It was a sunny, cool Springtime morning in 1987 about 8 o’clock. I had just arrived to work at my firehouse on West 48th and 8th Avenue in Manhattan. That part of the city had a pleasant feel to it in the morning. Commuters were beginning to arrive in droves from parts all around the city. They were focused, moving with purpose toward nearby high rise buildings where they would quickly disappear within. There was a stillness within the hubbub that I liked. That faux stillness was fleeting; it would go away quickly as the city began another frenetic day.
The firehouse was empty. I set about trying to figure out where everybody went. There were thirteen men on duty with Engine Company 54, Ladder Company 4 — my company — and the Battalion Chief of Battalion 9 with his driver. While I was looking at a printout of the alarm that rousted the men on duty three hours earlier, the phone rang.
“Charlie, I’m glad it’s you. I need a chauffeur”.
It was Steve, the Ladder Company Chauffeur. Firefighters need special training before they can drive and operate fire apparatus. Steve wanted to be relieved. When I picked up the phone — I was a qualified Ladder chauffeur — I made Steve’s search a little easier.
“Can you walk to the job and relieve me”?
The “job” Steve was at was a fire in a high rise office building about four city blocks away from the firehouse. Steve had a a family obligation he wanted to get to and was looking for someone to replace him.
“Sure, no problem”.
I donned my fire gear: a protective coat with boots and our traditional helmet. Off I went. I got a few glances from passing pedestrians on my ten minute walk. But New Yorkers are placid bunch of folks. Nobody took much notice.
The fire building was a forty story office building. There had been a serious fire in the basement that had originated in an electrical transformer. The fire was out, all searches were complete and the companies were wrapping up their work. As I walked through the entrance doorway into a large commercial lobby decorated with art-deco murals and a shinny marble floor, from a security counter now functioning as a command station Battalion Chief Foley spotted me.
“Charlie, you are just who I need”.
Chief Foley was a Fire Department legend. He had been a Firefighter, Lieutenant and Captain in very busy fire companies in the Bronx during a time when there were lots and lots of fires happening. Upon becoming a Battalion Chief, Foley wound up in Battalion 9, perhaps the most prestigious Battalion in the department, covering midtown Manhattan. Chief Foley was knowledgable and experienced. And he was conscious of his own short fuse. Now that he was a Chief, he did his best to be congenial. I liked him.
“There’s a electrical break-down transformer on the twenty-eight floor. I need you to go up and check it out for me. The elevators are out of service”.
“Do I need this”? I asked pointing the the thirty-two pound breathing apparatus Steve had just handed me as he thanked me for coming and skedaddled off to his family affair.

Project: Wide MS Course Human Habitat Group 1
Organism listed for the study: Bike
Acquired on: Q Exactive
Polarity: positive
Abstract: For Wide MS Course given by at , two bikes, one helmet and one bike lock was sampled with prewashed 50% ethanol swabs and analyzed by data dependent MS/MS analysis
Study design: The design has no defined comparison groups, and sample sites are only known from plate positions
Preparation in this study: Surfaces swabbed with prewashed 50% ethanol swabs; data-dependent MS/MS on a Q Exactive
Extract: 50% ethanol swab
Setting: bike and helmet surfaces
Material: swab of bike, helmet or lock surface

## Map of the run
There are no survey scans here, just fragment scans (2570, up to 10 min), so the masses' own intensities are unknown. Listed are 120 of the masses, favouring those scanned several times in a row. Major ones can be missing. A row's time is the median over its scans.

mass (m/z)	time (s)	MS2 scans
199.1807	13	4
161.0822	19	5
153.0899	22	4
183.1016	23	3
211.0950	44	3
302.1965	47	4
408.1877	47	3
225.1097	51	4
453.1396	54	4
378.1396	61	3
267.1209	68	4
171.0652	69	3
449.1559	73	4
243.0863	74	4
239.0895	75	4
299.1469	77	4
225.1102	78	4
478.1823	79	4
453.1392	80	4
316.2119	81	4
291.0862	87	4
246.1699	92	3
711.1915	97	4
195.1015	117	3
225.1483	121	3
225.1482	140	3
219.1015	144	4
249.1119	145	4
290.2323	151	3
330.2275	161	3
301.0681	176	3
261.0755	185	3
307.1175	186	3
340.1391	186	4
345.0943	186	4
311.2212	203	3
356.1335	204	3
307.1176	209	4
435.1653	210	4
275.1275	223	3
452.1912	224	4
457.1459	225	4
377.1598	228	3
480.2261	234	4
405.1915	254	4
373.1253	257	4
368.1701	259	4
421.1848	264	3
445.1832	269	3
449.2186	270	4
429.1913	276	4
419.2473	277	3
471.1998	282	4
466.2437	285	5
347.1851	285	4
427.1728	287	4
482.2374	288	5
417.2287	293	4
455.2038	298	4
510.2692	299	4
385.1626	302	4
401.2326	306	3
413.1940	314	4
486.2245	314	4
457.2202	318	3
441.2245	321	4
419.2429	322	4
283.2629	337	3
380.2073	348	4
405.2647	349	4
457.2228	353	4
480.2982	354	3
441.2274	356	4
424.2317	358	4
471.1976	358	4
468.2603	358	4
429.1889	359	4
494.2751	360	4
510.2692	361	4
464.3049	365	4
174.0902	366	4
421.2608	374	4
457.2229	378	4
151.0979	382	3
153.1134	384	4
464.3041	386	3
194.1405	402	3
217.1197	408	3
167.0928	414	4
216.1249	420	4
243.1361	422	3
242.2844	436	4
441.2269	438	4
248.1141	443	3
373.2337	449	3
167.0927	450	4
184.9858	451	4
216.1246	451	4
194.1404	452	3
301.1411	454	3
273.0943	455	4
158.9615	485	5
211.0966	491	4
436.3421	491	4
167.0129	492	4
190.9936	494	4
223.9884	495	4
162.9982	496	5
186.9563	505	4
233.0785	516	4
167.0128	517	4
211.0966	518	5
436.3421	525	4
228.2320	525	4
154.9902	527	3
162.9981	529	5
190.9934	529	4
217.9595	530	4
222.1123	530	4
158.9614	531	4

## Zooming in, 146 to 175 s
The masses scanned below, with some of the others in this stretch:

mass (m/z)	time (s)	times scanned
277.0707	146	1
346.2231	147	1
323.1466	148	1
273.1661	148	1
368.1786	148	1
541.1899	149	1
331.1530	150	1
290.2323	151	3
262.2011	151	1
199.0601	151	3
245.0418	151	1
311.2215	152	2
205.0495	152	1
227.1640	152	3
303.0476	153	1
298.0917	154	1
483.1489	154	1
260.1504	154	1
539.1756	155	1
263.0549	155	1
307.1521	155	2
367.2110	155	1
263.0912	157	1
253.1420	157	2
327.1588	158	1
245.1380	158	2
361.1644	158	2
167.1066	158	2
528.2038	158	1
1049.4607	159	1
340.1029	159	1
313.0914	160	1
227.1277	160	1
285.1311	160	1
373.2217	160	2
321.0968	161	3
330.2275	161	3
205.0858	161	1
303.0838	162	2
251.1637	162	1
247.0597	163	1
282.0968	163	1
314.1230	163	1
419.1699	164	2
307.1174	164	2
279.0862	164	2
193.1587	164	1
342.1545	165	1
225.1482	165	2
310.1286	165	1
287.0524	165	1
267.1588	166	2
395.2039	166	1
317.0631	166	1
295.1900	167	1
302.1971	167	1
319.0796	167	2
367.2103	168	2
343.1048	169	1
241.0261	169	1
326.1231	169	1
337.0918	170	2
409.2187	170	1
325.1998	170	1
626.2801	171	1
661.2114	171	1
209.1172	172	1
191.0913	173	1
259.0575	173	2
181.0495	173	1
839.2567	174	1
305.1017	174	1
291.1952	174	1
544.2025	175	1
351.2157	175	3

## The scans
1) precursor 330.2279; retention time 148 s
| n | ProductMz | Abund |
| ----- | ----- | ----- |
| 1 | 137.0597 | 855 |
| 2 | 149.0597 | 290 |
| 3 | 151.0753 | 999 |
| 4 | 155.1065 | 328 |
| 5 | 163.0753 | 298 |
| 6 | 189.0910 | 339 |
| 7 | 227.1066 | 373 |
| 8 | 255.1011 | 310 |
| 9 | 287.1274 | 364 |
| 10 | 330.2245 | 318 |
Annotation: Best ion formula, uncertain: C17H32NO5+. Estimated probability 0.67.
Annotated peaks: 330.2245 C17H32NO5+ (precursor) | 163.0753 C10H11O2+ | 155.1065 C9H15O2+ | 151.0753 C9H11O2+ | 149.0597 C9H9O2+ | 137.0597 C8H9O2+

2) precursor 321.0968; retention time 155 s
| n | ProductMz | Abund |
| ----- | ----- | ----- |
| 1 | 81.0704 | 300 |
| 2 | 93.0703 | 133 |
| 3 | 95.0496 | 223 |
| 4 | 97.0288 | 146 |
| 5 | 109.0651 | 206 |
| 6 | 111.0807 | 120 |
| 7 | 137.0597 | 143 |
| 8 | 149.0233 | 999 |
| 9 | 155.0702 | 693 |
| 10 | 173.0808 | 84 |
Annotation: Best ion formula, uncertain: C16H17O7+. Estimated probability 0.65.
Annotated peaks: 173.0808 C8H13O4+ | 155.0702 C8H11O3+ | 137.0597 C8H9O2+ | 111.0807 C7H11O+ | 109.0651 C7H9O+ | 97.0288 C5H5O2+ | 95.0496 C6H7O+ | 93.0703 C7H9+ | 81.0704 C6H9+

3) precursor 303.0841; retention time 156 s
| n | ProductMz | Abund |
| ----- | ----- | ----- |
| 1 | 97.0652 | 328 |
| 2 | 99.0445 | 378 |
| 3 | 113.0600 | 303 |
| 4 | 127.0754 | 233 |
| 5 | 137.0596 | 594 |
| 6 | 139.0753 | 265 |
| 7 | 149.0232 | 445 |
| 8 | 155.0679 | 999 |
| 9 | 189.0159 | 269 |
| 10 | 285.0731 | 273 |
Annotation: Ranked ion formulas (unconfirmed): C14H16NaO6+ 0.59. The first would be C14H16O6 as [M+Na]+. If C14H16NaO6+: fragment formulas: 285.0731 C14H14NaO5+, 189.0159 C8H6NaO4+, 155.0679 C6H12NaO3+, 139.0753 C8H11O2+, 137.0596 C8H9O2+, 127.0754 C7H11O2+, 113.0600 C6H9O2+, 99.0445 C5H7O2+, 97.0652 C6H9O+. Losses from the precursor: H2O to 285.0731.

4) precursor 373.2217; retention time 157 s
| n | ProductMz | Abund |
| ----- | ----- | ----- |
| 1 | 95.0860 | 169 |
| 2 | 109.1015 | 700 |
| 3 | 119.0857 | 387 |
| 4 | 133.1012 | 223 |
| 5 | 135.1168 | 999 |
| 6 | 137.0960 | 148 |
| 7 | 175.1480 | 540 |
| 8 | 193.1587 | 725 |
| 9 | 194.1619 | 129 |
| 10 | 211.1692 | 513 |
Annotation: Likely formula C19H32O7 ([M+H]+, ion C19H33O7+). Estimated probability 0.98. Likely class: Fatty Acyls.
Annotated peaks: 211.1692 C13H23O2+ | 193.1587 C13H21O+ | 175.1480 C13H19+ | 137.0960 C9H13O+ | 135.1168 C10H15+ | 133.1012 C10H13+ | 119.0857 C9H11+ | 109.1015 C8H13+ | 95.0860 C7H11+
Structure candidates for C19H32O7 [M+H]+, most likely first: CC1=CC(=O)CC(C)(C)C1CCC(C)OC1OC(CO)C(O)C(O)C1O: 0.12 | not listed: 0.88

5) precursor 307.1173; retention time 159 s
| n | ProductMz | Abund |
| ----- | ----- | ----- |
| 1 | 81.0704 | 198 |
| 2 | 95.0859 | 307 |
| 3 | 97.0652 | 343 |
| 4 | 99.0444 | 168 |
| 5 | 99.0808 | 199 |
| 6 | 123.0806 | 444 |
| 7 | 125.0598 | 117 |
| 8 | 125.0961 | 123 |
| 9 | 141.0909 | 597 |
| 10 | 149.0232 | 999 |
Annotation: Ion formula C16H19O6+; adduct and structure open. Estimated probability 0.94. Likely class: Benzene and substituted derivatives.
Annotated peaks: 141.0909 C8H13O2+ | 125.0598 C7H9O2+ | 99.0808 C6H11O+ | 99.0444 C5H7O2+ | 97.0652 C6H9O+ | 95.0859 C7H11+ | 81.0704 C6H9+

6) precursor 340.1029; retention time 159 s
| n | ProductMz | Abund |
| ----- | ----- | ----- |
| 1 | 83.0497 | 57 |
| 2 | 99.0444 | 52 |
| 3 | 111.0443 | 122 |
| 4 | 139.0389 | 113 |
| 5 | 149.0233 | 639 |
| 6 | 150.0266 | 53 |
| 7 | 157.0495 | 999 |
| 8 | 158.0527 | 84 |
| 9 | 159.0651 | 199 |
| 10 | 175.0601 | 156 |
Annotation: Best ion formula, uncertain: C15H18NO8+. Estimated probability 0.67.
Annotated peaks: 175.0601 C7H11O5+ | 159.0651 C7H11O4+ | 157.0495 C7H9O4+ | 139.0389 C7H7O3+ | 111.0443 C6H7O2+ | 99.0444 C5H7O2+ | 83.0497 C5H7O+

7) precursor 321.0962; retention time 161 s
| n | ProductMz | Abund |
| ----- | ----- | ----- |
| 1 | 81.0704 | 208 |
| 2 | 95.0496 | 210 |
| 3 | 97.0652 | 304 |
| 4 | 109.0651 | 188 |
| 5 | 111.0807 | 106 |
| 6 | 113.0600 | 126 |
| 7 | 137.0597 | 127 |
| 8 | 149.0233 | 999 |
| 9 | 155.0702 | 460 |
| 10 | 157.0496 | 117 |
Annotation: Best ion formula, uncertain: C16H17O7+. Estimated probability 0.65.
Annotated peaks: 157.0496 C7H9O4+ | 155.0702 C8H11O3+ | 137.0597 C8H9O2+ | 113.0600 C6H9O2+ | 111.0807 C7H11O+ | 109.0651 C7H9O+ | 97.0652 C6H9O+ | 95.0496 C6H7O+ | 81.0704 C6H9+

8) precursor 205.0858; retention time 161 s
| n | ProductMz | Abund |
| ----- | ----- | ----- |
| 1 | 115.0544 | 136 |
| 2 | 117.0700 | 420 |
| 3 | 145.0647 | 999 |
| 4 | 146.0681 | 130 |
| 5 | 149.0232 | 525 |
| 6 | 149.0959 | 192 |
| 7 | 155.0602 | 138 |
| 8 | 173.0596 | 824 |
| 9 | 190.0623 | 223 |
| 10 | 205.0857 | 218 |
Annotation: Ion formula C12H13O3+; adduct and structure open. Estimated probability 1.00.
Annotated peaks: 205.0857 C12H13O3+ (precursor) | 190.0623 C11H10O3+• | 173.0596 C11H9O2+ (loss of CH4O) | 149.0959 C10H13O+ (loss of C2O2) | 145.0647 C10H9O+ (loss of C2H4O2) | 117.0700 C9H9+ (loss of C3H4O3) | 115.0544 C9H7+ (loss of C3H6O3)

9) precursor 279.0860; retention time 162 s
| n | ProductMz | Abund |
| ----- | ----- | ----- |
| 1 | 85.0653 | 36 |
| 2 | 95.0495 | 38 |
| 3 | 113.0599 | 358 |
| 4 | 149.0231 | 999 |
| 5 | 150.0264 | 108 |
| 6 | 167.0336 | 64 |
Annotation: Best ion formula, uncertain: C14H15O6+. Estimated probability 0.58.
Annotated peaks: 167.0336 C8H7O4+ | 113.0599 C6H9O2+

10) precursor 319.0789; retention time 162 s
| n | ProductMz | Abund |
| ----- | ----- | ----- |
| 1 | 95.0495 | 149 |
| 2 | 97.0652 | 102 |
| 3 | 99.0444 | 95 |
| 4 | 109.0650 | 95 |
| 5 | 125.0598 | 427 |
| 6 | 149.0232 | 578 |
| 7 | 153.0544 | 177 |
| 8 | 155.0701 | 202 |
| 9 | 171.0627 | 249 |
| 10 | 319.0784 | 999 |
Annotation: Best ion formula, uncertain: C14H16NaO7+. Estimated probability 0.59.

“Nope, I don’t expect any problems. But I need to get eyes on the electrical stuff up there to be sure there are no problems. Everybody here is pretty beat up. I need a fresh guy to climb the stairs”.
As I began climbing the twenty-eight flights, I felt proud. Foley did not have to offer me his reasoning for selecting me. Besides, I knew he was lying. There were guys present who had been held in reserve during the fire that the chief could have ordered up the stairs. Chief Foley picked me because he knew I could handle it. Twenty eight flights for me was a warm-up.
After completing our work at the high-rise fire, I drove the apparatus back to quarters where the company officer would reassign me as the roof man for my upcoming twenty-four hour tour of duty. The roof man’s primary responsibility is apparent in the title. And elevators, when present, should be avoided. By the end of my tour I had completed my one day record of stair climbing: fifty-eight flights of stairs. While the early twenty-eight flight climb was without my thirty-two pound air pack, the remaining thirty flights — in six story intervals — I climbed with eighty-two pounds of tools and equipment.
Fast forward thirty-four years to today. I just completed climbing thirty-two flights of stairs in four flight intervals. My rented home in Bangkok is four stories. I do other exercises; push-ups, sit-ups, Bikram Yoga and long fast walks.
Last year I fell into a malaise present for many around the globe. I stopped exercising and ate too much while we all worried about a pandemic. I gave into that mind-set for about ten maybe twelve weeks, a length of lazy-time that would not be all that damaging back in my studley Fireman days. But at seventy-one?
Damn, my body wants to get old. Within a remarkably short period of time my old body made it known to me that left to its own accord, I would be pear shaped in no time. Now there is good news and bad news.
The good news is even at seventy-one, it is possible to stay fit. The bad news is it is harder, much harder. You have to get behind yourself and push.
I think a touch of humility is an attractive trait for a writer. Ah, yeah, I’ve abandoned that trait completely for this self aggrandizing essay because today as I quickly climbed the stairs in my home several times, I remembered how I felt when Chief Foley ordered me up the stairs at a fire. I felt useful.
I like feeling useful. And the best way to be useful is to be strong and fit.